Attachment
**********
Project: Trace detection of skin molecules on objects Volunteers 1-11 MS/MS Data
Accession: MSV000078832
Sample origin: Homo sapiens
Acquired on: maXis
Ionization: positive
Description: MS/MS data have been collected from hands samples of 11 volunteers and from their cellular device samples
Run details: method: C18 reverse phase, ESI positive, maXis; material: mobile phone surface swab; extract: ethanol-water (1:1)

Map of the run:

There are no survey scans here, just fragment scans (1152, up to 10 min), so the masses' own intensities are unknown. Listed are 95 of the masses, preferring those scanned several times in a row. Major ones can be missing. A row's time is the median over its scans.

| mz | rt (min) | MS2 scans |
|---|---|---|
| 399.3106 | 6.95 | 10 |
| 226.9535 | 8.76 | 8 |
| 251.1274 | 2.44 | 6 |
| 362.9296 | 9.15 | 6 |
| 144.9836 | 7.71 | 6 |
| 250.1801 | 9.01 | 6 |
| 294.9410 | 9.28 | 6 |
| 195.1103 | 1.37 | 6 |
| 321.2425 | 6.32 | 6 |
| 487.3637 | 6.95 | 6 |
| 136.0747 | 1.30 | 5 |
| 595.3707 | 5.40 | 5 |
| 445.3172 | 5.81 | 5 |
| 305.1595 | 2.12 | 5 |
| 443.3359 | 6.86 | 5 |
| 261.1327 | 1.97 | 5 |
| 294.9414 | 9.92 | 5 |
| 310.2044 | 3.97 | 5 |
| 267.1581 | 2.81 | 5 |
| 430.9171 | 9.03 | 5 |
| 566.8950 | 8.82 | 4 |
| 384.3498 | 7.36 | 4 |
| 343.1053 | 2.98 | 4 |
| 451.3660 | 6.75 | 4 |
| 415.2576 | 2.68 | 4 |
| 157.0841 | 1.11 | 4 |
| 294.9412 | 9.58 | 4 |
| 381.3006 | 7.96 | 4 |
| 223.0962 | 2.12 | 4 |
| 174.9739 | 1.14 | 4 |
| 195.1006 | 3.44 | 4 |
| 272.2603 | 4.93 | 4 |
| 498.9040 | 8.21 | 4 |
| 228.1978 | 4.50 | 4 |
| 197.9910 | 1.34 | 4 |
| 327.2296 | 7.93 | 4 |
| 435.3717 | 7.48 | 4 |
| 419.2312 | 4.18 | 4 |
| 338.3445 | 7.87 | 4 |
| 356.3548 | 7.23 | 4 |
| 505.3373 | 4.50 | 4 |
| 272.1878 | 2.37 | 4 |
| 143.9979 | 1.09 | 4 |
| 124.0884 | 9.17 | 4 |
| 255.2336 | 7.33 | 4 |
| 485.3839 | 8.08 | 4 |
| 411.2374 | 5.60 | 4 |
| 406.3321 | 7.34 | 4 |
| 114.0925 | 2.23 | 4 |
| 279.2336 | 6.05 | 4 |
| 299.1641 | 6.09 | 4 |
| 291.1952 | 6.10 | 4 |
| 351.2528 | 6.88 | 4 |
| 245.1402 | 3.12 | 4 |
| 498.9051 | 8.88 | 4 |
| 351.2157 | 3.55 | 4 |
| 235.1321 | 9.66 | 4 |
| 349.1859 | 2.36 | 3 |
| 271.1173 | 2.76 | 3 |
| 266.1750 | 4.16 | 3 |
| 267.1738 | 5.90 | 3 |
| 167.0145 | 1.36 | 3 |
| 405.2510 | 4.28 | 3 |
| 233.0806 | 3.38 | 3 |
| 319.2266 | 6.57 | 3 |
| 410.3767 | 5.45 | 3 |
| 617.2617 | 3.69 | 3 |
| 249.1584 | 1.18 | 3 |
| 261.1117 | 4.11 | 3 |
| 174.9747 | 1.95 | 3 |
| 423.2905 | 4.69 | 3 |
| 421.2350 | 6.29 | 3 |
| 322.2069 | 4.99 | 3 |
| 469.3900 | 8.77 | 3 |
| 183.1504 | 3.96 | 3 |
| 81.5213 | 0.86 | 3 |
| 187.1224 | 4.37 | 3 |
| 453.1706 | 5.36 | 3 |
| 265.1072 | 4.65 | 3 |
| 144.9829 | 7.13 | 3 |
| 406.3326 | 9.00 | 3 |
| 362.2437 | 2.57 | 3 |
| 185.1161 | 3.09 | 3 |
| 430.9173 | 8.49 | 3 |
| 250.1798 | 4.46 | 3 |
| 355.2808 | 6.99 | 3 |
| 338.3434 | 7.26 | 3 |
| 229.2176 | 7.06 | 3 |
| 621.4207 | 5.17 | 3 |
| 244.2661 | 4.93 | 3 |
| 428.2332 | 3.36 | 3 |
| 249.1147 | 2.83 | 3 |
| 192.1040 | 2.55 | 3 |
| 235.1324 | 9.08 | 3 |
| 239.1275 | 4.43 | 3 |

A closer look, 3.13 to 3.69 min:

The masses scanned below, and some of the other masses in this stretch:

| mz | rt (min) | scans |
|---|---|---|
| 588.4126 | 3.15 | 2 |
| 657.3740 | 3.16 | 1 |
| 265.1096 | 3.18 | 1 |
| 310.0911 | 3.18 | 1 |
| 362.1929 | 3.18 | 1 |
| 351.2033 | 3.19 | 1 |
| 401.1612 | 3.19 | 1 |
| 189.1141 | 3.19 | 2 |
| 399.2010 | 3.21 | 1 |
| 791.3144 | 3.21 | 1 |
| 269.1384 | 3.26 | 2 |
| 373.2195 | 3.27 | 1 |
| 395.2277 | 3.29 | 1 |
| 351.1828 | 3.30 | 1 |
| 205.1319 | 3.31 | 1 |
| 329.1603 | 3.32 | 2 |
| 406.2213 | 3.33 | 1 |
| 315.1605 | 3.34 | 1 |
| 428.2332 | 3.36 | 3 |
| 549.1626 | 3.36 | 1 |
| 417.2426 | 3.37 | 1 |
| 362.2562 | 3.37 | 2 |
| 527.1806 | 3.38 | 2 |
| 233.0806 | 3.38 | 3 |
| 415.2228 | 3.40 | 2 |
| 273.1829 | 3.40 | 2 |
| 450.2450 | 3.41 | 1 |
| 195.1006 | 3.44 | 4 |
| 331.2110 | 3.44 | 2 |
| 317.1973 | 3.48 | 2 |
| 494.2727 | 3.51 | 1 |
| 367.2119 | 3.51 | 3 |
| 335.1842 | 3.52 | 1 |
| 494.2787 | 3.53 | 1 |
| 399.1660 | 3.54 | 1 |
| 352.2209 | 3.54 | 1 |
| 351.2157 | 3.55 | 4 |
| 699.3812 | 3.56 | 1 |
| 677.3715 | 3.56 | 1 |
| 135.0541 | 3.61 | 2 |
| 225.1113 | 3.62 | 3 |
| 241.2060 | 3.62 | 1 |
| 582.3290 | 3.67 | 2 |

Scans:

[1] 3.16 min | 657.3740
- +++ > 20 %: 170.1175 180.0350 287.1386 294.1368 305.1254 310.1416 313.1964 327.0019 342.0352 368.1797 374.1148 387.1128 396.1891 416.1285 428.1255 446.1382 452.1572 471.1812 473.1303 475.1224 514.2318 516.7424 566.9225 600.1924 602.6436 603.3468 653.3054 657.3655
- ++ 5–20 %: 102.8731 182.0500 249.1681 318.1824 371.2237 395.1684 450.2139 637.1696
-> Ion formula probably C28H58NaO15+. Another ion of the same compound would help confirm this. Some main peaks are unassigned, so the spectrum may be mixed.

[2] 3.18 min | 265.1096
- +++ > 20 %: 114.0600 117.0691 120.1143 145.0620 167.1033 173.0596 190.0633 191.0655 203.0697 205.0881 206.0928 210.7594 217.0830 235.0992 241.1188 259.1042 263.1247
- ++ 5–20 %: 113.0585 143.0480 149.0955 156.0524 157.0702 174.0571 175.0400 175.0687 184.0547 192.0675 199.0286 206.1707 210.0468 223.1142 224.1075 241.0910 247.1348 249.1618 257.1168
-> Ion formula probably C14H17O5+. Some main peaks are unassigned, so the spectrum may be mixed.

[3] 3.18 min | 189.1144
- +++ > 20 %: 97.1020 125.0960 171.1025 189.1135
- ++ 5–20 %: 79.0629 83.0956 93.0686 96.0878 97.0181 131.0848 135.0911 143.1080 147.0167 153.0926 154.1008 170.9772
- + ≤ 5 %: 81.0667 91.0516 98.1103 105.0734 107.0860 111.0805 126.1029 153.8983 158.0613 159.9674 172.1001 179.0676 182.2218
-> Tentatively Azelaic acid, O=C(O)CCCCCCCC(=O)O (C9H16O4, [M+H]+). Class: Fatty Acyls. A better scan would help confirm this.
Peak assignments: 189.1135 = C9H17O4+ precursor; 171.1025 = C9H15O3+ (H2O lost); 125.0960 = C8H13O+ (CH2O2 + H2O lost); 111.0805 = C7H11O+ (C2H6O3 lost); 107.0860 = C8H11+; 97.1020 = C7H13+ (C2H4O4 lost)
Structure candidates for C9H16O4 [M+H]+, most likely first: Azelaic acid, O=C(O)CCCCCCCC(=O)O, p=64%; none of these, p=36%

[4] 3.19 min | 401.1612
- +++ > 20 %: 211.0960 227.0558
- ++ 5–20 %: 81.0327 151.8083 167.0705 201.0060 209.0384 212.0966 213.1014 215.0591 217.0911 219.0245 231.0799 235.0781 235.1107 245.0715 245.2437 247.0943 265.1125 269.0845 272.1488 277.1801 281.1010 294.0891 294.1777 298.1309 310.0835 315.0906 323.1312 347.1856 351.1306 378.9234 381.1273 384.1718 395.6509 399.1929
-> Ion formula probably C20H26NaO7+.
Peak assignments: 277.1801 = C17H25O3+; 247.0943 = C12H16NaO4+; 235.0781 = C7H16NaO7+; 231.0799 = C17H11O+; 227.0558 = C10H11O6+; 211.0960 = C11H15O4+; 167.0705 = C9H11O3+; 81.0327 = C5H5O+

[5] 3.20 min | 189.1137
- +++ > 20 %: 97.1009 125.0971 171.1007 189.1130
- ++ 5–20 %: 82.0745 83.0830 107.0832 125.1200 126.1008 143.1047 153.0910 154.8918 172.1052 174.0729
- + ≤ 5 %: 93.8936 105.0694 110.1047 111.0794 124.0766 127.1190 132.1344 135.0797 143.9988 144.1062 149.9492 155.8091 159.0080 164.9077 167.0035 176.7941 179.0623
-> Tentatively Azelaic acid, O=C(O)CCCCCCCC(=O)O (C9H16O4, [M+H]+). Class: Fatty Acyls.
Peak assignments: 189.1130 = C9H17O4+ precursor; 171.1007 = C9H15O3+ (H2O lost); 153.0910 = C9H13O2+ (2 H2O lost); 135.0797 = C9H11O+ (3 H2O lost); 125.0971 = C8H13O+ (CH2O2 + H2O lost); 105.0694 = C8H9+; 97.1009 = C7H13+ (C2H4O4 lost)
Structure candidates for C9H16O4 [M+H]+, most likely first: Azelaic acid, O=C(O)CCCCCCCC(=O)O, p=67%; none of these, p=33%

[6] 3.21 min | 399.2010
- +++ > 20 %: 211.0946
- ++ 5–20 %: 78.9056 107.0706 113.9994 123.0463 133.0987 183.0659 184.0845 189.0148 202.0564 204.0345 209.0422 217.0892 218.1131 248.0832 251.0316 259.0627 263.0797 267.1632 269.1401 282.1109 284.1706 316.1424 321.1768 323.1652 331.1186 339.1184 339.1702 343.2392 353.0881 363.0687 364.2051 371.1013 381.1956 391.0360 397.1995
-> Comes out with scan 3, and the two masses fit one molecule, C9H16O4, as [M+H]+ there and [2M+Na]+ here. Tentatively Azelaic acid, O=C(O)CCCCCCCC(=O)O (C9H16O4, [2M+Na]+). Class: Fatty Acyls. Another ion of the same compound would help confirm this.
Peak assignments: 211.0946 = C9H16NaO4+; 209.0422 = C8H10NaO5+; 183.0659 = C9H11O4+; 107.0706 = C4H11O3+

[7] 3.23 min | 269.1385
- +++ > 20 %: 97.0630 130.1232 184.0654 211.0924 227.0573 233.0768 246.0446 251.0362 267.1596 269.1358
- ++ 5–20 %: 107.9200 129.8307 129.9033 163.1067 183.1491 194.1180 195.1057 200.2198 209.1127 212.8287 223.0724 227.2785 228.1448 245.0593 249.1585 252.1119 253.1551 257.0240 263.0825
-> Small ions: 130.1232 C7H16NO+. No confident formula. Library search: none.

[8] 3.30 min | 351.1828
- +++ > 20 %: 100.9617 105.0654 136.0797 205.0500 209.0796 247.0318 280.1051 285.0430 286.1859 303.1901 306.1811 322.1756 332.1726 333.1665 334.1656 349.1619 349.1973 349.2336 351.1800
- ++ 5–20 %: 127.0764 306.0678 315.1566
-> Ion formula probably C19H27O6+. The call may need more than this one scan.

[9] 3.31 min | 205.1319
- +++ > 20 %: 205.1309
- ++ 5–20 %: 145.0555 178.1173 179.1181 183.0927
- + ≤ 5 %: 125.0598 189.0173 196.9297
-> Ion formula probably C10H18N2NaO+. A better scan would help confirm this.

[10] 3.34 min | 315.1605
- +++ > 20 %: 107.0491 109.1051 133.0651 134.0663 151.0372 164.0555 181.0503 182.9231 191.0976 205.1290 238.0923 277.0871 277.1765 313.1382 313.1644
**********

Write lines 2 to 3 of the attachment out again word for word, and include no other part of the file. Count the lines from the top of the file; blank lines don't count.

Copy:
Accession: MSV000078832
Sample origin: Homo sapiens